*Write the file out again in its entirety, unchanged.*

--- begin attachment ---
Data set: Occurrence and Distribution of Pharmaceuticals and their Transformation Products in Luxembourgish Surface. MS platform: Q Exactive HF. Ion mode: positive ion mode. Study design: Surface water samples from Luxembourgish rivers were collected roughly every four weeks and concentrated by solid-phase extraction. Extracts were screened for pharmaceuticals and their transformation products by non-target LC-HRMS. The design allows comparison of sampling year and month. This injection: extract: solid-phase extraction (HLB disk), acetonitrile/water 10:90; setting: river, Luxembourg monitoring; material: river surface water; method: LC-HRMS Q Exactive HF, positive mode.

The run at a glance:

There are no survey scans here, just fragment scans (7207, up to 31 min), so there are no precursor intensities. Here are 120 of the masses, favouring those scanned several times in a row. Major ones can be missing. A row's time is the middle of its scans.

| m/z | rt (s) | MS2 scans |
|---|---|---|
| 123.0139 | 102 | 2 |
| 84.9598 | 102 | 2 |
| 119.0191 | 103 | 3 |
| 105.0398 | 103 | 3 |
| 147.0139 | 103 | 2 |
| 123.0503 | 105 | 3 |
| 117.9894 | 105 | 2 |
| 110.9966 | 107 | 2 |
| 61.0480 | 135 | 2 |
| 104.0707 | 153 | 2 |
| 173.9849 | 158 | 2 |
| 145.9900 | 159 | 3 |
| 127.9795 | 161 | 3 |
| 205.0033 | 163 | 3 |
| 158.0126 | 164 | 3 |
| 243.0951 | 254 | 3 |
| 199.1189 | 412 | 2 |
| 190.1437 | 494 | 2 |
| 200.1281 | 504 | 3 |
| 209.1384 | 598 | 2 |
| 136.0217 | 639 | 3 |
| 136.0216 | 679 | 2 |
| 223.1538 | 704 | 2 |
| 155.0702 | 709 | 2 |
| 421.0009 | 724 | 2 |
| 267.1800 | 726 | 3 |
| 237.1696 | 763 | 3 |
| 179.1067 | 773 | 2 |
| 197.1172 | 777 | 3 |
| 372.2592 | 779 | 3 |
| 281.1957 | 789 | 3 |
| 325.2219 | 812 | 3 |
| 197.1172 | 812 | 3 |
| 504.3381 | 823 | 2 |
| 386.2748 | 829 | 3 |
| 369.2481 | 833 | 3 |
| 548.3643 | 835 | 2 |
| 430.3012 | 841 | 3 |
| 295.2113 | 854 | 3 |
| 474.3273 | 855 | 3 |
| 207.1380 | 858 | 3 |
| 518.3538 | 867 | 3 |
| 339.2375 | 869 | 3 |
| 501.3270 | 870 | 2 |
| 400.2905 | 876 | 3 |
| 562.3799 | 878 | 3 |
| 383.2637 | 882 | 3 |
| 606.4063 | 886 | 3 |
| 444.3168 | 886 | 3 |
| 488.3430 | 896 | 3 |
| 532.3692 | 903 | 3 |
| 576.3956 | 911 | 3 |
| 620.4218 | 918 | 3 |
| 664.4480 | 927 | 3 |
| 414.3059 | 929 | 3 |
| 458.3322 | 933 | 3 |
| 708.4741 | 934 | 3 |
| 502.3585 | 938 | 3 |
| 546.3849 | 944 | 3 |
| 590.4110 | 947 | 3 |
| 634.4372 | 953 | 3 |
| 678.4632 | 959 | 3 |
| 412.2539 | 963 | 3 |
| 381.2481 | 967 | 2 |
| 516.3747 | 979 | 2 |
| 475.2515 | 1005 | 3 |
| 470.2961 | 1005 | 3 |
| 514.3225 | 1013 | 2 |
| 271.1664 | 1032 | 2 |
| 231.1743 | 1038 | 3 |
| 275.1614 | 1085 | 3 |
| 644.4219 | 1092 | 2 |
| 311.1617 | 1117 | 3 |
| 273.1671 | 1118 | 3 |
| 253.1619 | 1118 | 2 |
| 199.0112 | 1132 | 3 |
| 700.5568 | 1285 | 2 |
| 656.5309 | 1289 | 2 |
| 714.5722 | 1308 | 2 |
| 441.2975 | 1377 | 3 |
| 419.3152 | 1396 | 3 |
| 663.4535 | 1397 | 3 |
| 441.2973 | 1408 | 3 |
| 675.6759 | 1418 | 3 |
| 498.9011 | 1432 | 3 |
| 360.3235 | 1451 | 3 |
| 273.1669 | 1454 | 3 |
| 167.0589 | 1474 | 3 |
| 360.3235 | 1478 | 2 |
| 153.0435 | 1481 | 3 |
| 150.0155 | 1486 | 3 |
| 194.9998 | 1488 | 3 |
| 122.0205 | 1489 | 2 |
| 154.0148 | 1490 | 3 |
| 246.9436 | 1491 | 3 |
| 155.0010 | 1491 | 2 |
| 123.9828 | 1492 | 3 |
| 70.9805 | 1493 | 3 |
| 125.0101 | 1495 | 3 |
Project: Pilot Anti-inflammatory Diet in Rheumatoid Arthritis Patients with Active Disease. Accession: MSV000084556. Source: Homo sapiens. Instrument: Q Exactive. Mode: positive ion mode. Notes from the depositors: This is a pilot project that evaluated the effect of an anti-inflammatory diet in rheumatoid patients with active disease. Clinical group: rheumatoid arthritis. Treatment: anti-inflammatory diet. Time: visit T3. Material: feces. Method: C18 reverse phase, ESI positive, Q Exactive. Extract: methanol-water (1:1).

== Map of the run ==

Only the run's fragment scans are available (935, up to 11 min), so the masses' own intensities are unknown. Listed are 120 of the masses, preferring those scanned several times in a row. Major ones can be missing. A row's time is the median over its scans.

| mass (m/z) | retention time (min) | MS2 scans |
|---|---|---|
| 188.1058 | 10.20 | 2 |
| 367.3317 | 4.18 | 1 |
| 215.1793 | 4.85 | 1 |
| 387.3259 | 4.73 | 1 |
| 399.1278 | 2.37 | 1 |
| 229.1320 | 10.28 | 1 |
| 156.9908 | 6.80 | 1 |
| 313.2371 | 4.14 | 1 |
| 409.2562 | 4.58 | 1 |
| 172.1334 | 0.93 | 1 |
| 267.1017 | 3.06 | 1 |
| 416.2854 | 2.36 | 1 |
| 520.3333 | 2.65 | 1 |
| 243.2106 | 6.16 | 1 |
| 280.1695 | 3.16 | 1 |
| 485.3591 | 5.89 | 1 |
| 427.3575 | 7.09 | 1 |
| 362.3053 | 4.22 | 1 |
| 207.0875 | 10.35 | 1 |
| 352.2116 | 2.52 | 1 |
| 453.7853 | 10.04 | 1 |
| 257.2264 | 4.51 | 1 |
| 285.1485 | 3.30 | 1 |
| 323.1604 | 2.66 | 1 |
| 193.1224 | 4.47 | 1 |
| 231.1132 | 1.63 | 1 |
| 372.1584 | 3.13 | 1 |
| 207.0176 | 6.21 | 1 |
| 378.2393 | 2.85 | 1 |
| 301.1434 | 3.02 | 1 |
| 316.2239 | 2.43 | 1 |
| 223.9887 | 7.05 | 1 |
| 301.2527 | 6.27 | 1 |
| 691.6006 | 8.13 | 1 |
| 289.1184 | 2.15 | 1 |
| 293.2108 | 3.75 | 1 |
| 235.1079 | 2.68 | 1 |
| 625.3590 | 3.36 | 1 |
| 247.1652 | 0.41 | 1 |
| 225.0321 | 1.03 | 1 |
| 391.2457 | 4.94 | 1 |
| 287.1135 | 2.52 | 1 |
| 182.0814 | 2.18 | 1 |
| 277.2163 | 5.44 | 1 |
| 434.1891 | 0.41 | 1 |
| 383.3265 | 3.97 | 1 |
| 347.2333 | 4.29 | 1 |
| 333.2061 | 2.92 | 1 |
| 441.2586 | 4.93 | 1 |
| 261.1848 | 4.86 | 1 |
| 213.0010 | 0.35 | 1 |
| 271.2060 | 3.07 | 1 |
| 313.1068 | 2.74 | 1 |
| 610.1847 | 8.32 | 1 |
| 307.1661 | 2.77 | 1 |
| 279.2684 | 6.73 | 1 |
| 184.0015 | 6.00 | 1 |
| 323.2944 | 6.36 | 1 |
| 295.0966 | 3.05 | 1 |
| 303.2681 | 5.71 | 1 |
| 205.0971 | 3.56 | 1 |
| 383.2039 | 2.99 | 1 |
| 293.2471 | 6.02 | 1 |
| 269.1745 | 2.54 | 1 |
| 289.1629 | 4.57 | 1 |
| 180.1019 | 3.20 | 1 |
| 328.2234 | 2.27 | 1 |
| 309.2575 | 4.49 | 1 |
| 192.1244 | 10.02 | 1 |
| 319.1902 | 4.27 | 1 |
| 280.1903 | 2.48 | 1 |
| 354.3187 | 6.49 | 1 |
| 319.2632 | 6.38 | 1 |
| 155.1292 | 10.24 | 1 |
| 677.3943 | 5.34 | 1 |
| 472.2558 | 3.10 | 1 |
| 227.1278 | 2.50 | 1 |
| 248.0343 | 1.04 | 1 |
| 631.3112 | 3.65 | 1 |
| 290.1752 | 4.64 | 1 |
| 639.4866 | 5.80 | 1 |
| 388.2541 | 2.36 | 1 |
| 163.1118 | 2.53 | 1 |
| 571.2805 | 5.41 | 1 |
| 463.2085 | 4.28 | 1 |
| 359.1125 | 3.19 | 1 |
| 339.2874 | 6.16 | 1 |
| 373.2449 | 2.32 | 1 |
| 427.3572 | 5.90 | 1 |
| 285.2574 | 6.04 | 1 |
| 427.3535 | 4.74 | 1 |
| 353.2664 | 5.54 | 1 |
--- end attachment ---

Data set: Occurrence and Distribution of Pharmaceuticals and their Transformation Products in Luxembourgish Surface. MS platform: Q Exactive HF. Ion mode: positive ion mode. Study design: Surface water samples from Luxembourgish rivers were collected roughly every four weeks and concentrated by solid-phase extraction. Extracts were screened for pharmaceuticals and their transformation products by non-target LC-HRMS. The design allows comparison of sampling year and month. This injection: extract: solid-phase extraction (HLB disk), acetonitrile/water 10:90; setting: river, Luxembourg monitoring; material: river surface water; method: LC-HRMS Q Exactive HF, positive mode.

The run at a glance:

There are no survey scans here, just fragment scans (7207, up to 31 min), so there are no precursor intensities. Here are 120 of the masses, favouring those scanned several times in a row. Major ones can be missing. A row's time is the middle of its scans.

| m/z | rt (s) | MS2 scans |
|---|---|---|
| 123.0139 | 102 | 2 |
| 84.9598 | 102 | 2 |
| 119.0191 | 103 | 3 |
| 105.0398 | 103 | 3 |
| 147.0139 | 103 | 2 |
| 123.0503 | 105 | 3 |
| 117.9894 | 105 | 2 |
| 110.9966 | 107 | 2 |
| 61.0480 | 135 | 2 |
| 104.0707 | 153 | 2 |
| 173.9849 | 158 | 2 |
| 145.9900 | 159 | 3 |
| 127.9795 | 161 | 3 |
| 205.0033 | 163 | 3 |
| 158.0126 | 164 | 3 |
| 243.0951 | 254 | 3 |
| 199.1189 | 412 | 2 |
| 190.1437 | 494 | 2 |
| 200.1281 | 504 | 3 |
| 209.1384 | 598 | 2 |
| 136.0217 | 639 | 3 |
| 136.0216 | 679 | 2 |
| 223.1538 | 704 | 2 |
| 155.0702 | 709 | 2 |
| 421.0009 | 724 | 2 |
| 267.1800 | 726 | 3 |
| 237.1696 | 763 | 3 |
| 179.1067 | 773 | 2 |
| 197.1172 | 777 | 3 |
| 372.2592 | 779 | 3 |
| 281.1957 | 789 | 3 |
| 325.2219 | 812 | 3 |
| 197.1172 | 812 | 3 |
| 504.3381 | 823 | 2 |
| 386.2748 | 829 | 3 |
| 369.2481 | 833 | 3 |
| 548.3643 | 835 | 2 |
| 430.3012 | 841 | 3 |
| 295.2113 | 854 | 3 |
| 474.3273 | 855 | 3 |
| 207.1380 | 858 | 3 |
| 518.3538 | 867 | 3 |
| 339.2375 | 869 | 3 |
| 501.3270 | 870 | 2 |
| 400.2905 | 876 | 3 |
| 562.3799 | 878 | 3 |
| 383.2637 | 882 | 3 |
| 606.4063 | 886 | 3 |
| 444.3168 | 886 | 3 |
| 488.3430 | 896 | 3 |
| 532.3692 | 903 | 3 |
| 576.3956 | 911 | 3 |
| 620.4218 | 918 | 3 |
| 664.4480 | 927 | 3 |
| 414.3059 | 929 | 3 |
| 458.3322 | 933 | 3 |
| 708.4741 | 934 | 3 |
| 502.3585 | 938 | 3 |
| 546.3849 | 944 | 3 |
| 590.4110 | 947 | 3 |
| 634.4372 | 953 | 3 |
| 678.4632 | 959 | 3 |
| 412.2539 | 963 | 3 |
| 381.2481 | 967 | 2 |
| 516.3747 | 979 | 2 |
| 475.2515 | 1005 | 3 |
| 470.2961 | 1005 | 3 |
| 514.3225 | 1013 | 2 |
| 271.1664 | 1032 | 2 |
| 231.1743 | 1038 | 3 |
| 275.1614 | 1085 | 3 |
| 644.4219 | 1092 | 2 |
| 311.1617 | 1117 | 3 |
| 273.1671 | 1118 | 3 |
| 253.1619 | 1118 | 2 |
| 199.0112 | 1132 | 3 |
| 700.5568 | 1285 | 2 |
| 656.5309 | 1289 | 2 |
| 714.5722 | 1308 | 2 |
| 441.2975 | 1377 | 3 |
| 419.3152 | 1396 | 3 |
| 663.4535 | 1397 | 3 |
| 441.2973 | 1408 | 3 |
| 675.6759 | 1418 | 3 |
| 498.9011 | 1432 | 3 |
| 360.3235 | 1451 | 3 |
| 273.1669 | 1454 | 3 |
| 167.0589 | 1474 | 3 |
| 360.3235 | 1478 | 2 |
| 153.0435 | 1481 | 3 |
| 150.0155 | 1486 | 3 |
| 194.9998 | 1488 | 3 |
| 122.0205 | 1489 | 2 |
| 154.0148 | 1490 | 3 |
| 246.9436 | 1491 | 3 |
| 155.0010 | 1491 | 2 |
| 123.9828 | 1492 | 3 |
| 70.9805 | 1493 | 3 |
| 125.0101 | 1495 | 3 |
Project: Pilot Anti-inflammatory Diet in Rheumatoid Arthritis Patients with Active Disease. Accession: MSV000084556. Source: Homo sapiens. Instrument: Q Exactive. Mode: positive ion mode. Notes from the depositors: This is a pilot project that evaluated the effect of an anti-inflammatory diet in rheumatoid patients with active disease. Clinical group: rheumatoid arthritis. Treatment: anti-inflammatory diet. Time: visit T3. Material: feces. Method: C18 reverse phase, ESI positive, Q Exactive. Extract: methanol-water (1:1).

== Map of the run ==

Only the run's fragment scans are available (935, up to 11 min), so the masses' own intensities are unknown. Listed are 120 of the masses, preferring those scanned several times in a row. Major ones can be missing. A row's time is the median over its scans.

| mass (m/z) | retention time (min) | MS2 scans |
|---|---|---|
| 188.1058 | 10.20 | 2 |
| 367.3317 | 4.18 | 1 |
| 215.1793 | 4.85 | 1 |
| 387.3259 | 4.73 | 1 |
| 399.1278 | 2.37 | 1 |
| 229.1320 | 10.28 | 1 |
| 156.9908 | 6.80 | 1 |
| 313.2371 | 4.14 | 1 |
| 409.2562 | 4.58 | 1 |
| 172.1334 | 0.93 | 1 |
| 267.1017 | 3.06 | 1 |
| 416.2854 | 2.36 | 1 |
| 520.3333 | 2.65 | 1 |
| 243.2106 | 6.16 | 1 |
| 280.1695 | 3.16 | 1 |
| 485.3591 | 5.89 | 1 |
| 427.3575 | 7.09 | 1 |
| 362.3053 | 4.22 | 1 |
| 207.0875 | 10.35 | 1 |
| 352.2116 | 2.52 | 1 |
| 453.7853 | 10.04 | 1 |
| 257.2264 | 4.51 | 1 |
| 285.1485 | 3.30 | 1 |
| 323.1604 | 2.66 | 1 |
| 193.1224 | 4.47 | 1 |
| 231.1132 | 1.63 | 1 |
| 372.1584 | 3.13 | 1 |
| 207.0176 | 6.21 | 1 |
| 378.2393 | 2.85 | 1 |
| 301.1434 | 3.02 | 1 |
| 316.2239 | 2.43 | 1 |
| 223.9887 | 7.05 | 1 |
| 301.2527 | 6.27 | 1 |
| 691.6006 | 8.13 | 1 |
| 289.1184 | 2.15 | 1 |
| 293.2108 | 3.75 | 1 |
| 235.1079 | 2.68 | 1 |
| 625.3590 | 3.36 | 1 |
| 247.1652 | 0.41 | 1 |
| 225.0321 | 1.03 | 1 |
| 391.2457 | 4.94 | 1 |
| 287.1135 | 2.52 | 1 |
| 182.0814 | 2.18 | 1 |
| 277.2163 | 5.44 | 1 |
| 434.1891 | 0.41 | 1 |
| 383.3265 | 3.97 | 1 |
| 347.2333 | 4.29 | 1 |
| 333.2061 | 2.92 | 1 |
| 441.2586 | 4.93 | 1 |
| 261.1848 | 4.86 | 1 |
| 213.0010 | 0.35 | 1 |
| 271.2060 | 3.07 | 1 |
| 313.1068 | 2.74 | 1 |
| 610.1847 | 8.32 | 1 |
| 307.1661 | 2.77 | 1 |
| 279.2684 | 6.73 | 1 |
| 184.0015 | 6.00 | 1 |
| 323.2944 | 6.36 | 1 |
| 295.0966 | 3.05 | 1 |
| 303.2681 | 5.71 | 1 |
| 205.0971 | 3.56 | 1 |
| 383.2039 | 2.99 | 1 |
| 293.2471 | 6.02 | 1 |
| 269.1745 | 2.54 | 1 |
| 289.1629 | 4.57 | 1 |
| 180.1019 | 3.20 | 1 |
| 328.2234 | 2.27 | 1 |
| 309.2575 | 4.49 | 1 |
| 192.1244 | 10.02 | 1 |
| 319.1902 | 4.27 | 1 |
| 280.1903 | 2.48 | 1 |
| 354.3187 | 6.49 | 1 |
| 319.2632 | 6.38 | 1 |
| 155.1292 | 10.24 | 1 |
| 677.3943 | 5.34 | 1 |
| 472.2558 | 3.10 | 1 |
| 227.1278 | 2.50 | 1 |
| 248.0343 | 1.04 | 1 |
| 631.3112 | 3.65 | 1 |
| 290.1752 | 4.64 | 1 |
| 639.4866 | 5.80 | 1 |
| 388.2541 | 2.36 | 1 |
| 163.1118 | 2.53 | 1 |
| 571.2805 | 5.41 | 1 |
| 463.2085 | 4.28 | 1 |
| 359.1125 | 3.19 | 1 |
| 339.2874 | 6.16 | 1 |
| 373.2449 | 2.32 | 1 |
| 427.3572 | 5.90 | 1 |
| 285.2574 | 6.04 | 1 |
| 427.3535 | 4.74 | 1 |
| 353.2664 | 5.54 | 1 |